Black Lives Matter

Black Lives Matter

Black lives matter. In 2020, this should go without saying. Certainly without saying it over and over and over again. But this has become all too common in America: another Black man brutally murdered by police, another rallying cry for justice. We must refuse to accept this status quo. We must demand change, and we must fight until we get it. 

LIVEKINDLY was founded on the principles of equality, of being stewards for each other, our planet, and those who share it with us. It’s woven into the fabric of our culture. And it’s an ethos that rings truer every day.

These protests happening across the country deserve our respect and support. While some have turned violent and distract from the message, most are peacefully calling for justice. The time has come to make a decision about whether or not we will stand on the right side of history. LIVEKINDLY stands with George Floyd, the countless lives lost before his, and those now risking their own lives by taking to the streets to make sure it never happens again.

Most days, our news desk is bombarded with harrowing realities for Black people and other communities of color—whether that’s underserved communities struggling against a food system that’s failing them, or a disproportionate number of immigrants and former prisoners forced to work in factory farms or slaughterhouses, now the epicenter of thousands of COVID-19 outbreaks. Even outside of meat processing plants and slaughterhouses, COVID has disproportionately hit these communities—Black people make up a staggering 25 percent of COVID deaths in the U.S., despite making up less than 14 percent of the total U.S. population.

We see the statistics daily: the increased rates of diet-related illnesses among communities of color, the efforts made by big food brands to target these communities and keep them hooked on fast food and sugar. In predominantly Black parts of rural North Carolina, for example, even clean air is a privilege reserved for white people as concentrated hog farm pollution smothers nearby Black communities, leading to high rates of cancer and other illnesses. Food deserts are rampant in Black neighborhoods, even in world class cities like Los Angeles. Bird watching in Central Park even comes with risks if you’re a Black man.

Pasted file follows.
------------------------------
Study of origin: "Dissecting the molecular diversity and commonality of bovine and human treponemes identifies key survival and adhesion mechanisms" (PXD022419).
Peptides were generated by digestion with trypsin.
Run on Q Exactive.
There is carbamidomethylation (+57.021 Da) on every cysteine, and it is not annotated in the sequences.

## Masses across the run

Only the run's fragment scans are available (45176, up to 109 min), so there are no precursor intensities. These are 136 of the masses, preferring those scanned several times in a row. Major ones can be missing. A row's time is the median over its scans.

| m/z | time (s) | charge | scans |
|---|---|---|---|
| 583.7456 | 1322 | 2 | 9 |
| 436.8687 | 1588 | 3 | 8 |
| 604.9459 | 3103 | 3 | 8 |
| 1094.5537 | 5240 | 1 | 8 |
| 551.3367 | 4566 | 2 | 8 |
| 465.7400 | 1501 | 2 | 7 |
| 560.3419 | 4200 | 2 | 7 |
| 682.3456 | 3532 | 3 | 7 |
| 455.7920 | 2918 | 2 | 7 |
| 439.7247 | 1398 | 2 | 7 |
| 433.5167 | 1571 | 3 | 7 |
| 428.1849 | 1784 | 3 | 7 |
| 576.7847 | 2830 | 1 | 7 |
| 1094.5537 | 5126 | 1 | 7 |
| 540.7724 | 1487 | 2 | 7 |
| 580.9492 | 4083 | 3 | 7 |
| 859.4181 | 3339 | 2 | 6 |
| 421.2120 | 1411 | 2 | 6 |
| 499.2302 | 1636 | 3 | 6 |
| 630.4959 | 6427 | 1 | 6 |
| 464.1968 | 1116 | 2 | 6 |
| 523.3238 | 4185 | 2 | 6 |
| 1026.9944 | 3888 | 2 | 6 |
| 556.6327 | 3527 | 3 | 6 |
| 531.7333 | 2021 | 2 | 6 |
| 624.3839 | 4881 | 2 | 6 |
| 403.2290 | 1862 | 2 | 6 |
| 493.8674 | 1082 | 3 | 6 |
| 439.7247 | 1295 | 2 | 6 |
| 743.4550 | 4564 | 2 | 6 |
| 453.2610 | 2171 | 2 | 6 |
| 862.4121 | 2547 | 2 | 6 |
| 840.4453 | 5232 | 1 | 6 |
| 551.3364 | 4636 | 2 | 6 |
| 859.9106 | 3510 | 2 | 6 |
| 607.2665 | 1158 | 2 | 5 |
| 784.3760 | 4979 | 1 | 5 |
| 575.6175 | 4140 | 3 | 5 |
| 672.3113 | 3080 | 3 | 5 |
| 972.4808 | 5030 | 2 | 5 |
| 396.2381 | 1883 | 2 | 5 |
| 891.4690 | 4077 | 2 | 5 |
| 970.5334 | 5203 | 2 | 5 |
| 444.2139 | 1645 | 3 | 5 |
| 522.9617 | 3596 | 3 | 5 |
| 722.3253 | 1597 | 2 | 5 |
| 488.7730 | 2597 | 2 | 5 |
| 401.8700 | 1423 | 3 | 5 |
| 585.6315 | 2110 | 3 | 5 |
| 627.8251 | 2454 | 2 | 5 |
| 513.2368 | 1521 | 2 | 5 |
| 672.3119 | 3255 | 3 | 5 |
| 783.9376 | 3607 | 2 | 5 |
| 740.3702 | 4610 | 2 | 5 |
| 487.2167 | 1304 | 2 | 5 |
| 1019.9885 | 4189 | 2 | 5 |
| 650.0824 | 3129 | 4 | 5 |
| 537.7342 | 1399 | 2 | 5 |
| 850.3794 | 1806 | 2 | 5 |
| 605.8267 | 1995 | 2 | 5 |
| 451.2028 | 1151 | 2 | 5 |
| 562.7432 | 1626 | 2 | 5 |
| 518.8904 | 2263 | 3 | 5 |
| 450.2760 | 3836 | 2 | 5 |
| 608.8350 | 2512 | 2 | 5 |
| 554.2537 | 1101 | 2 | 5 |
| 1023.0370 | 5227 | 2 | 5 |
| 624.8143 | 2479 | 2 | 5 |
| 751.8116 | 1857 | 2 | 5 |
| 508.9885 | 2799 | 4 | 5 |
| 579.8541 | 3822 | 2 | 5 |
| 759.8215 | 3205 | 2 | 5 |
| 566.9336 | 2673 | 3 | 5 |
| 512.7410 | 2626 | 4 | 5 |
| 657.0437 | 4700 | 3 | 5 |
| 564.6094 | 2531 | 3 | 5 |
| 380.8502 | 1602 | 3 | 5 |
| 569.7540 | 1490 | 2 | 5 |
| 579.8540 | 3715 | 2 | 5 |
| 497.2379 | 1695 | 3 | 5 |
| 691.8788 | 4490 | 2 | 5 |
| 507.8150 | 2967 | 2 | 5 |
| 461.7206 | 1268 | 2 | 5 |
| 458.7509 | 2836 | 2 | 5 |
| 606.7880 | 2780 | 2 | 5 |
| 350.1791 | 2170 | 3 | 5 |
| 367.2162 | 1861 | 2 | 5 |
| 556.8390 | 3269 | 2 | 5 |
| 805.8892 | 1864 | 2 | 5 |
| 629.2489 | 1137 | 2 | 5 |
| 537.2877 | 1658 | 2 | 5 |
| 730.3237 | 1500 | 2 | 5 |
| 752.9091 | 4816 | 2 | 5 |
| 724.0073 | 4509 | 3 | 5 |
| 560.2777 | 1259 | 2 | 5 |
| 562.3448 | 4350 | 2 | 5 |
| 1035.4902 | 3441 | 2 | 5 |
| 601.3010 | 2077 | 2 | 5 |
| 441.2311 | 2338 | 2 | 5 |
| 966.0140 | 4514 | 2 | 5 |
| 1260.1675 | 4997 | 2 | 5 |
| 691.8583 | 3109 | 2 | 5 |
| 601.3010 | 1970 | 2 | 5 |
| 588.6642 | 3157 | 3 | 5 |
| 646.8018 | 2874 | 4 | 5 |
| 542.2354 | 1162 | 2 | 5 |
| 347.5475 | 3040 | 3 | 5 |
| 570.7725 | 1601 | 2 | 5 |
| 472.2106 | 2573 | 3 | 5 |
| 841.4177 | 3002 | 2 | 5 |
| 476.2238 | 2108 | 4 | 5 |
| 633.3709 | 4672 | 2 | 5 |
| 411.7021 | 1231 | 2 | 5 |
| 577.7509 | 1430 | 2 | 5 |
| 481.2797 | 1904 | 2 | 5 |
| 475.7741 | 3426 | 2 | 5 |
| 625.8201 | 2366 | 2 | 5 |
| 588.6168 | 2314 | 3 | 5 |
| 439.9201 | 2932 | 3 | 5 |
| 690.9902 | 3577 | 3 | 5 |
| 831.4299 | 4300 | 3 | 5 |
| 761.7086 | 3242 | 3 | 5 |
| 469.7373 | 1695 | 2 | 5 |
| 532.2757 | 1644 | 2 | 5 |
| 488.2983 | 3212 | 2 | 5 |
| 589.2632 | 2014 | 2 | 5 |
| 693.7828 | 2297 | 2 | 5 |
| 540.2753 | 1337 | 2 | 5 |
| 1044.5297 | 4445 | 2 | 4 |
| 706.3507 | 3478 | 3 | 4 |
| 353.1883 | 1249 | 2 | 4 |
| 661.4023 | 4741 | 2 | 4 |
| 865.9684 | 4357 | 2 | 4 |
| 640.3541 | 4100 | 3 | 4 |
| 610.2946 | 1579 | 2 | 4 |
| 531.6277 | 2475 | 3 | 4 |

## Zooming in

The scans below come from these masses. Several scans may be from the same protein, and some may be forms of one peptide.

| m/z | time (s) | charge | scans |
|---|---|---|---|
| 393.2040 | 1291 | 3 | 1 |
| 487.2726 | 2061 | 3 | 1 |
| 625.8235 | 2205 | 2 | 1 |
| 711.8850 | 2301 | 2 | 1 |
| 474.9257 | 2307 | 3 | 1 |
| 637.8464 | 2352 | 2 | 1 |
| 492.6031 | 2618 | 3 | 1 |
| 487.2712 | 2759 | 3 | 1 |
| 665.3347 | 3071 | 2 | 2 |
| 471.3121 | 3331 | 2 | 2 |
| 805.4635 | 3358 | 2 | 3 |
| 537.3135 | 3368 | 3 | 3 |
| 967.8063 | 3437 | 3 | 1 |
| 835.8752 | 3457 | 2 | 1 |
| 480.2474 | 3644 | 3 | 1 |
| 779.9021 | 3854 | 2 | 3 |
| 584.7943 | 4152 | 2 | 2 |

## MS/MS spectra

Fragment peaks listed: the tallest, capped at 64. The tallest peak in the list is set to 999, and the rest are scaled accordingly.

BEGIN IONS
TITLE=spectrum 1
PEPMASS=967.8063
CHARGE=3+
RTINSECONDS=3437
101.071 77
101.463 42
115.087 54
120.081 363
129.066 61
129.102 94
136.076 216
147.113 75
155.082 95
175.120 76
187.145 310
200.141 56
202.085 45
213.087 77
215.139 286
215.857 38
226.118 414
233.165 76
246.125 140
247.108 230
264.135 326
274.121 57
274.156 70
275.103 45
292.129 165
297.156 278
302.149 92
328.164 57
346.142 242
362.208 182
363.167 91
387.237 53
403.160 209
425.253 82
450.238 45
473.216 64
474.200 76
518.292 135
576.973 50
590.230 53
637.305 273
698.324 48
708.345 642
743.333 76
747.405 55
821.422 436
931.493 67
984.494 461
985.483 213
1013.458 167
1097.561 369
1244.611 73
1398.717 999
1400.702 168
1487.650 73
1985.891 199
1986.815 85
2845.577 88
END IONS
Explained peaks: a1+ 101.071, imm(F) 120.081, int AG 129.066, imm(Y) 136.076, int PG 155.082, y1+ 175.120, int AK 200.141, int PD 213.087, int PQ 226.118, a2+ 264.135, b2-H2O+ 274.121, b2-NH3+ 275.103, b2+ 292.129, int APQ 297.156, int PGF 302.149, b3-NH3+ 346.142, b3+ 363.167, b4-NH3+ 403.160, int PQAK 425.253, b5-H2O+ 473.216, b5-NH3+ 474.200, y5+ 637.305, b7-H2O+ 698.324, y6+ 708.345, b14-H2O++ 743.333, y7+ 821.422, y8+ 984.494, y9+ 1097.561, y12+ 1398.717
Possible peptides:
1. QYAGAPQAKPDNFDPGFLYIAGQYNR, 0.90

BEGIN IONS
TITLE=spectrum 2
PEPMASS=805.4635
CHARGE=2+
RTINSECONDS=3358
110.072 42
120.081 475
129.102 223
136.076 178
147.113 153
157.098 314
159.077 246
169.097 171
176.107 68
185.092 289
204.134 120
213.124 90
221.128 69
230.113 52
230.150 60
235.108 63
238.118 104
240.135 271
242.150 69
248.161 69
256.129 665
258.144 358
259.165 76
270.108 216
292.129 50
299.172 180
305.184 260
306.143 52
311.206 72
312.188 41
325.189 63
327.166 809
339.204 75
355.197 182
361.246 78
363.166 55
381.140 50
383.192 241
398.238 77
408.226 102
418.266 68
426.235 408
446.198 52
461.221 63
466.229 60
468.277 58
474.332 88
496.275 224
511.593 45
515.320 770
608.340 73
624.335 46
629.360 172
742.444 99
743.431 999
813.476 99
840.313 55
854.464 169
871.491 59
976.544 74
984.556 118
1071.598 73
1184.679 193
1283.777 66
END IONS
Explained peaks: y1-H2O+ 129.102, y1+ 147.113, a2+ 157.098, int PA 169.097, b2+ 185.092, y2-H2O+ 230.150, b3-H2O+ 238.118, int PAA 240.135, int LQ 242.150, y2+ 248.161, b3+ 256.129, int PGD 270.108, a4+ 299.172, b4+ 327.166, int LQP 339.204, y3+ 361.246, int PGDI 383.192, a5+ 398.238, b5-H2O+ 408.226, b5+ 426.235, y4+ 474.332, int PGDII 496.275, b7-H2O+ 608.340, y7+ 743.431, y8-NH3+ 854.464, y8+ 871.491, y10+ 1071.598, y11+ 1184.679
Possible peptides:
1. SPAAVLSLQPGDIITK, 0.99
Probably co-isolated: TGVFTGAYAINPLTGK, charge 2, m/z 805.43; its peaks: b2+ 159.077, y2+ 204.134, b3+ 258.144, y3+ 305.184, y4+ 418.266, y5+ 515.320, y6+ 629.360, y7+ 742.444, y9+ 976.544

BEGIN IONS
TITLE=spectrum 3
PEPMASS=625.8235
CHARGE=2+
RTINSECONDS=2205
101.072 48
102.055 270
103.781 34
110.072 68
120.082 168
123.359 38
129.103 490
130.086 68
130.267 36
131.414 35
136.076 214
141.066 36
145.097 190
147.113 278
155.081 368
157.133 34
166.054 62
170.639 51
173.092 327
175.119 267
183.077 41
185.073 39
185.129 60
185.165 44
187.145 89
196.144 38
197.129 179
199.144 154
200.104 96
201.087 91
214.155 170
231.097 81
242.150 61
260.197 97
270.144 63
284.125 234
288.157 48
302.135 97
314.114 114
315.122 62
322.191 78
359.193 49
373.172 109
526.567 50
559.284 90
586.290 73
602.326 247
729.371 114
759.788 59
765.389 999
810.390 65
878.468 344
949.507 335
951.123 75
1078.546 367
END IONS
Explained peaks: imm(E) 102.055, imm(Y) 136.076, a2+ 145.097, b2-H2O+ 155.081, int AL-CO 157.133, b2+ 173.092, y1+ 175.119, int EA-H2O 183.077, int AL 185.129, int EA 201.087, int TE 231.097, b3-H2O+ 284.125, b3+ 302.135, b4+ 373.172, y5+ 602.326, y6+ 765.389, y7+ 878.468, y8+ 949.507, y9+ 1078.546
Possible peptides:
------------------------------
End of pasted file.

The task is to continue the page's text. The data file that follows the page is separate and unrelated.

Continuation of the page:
But these countless examples of Black people being targeted and oppressed feel like the easy part of the problem. We can fix a broken food system. We can change the narrative around diet and health. We can work to empower children, and help them to make choices that favor education, art, and health instead of the drugs and violence many opt into by default. But how do we stop a police officer, who takes an oath to protect and serve his community, from suffocating an unarmed Black man to death? Or shooting him in the back, or right in the chest as his girlfriend sits next to him, her 4-year-old daughter in the back seat? This takes radical change. It takes all of us.

We don’t often make political statements at LIVEKINDLY that are outside of our news coverage on diet and climate, but this is not something we can simply witness and opt out of. We have a platform designed to spread kindness. And witnessing oppression while standing in silence is the antithesis of our core values.

We’re inspired by the successes and victories happening in the Black community every day, and these are stories we love telling. We routinely cover stories of those fighting against the odds to reverse disease, open businesses, bring healthy food and education to underserved communities, and help elevate Black voices in art, music, and culture. 

We’re also listening to what you’re saying, and what others are saying, about how we create lasting change, about how we avoid more unnecessary deaths, and help move into a future we can all be proud of. We don’t have the answers, but you have our word, we will be part of the solution.

And we also encourage you to get involved in any way that feels right for you. There are organizations that need resources and funds now more than ever. It’s an easy place to start, especially while quarantine recommendations are still in effect for most of the country. We’ve listed a few below. 

In Solidarity,


Jodi, Andrew, Alicia, Jill, Jemise, Luke, Saranne, Laura, Kat, Robin, Tim, Charlotte, Jackie, Liam, Audrey, and Mona 

Black Lives Matter

George Floyd Memorial Fund

The Loveland Foundation

NAACP Legal Defense Fund

Color of Change

Campaign Zero

Communities Against Police Brutality

Know Your Rights Camp

Fair Fight

Unicorn Riot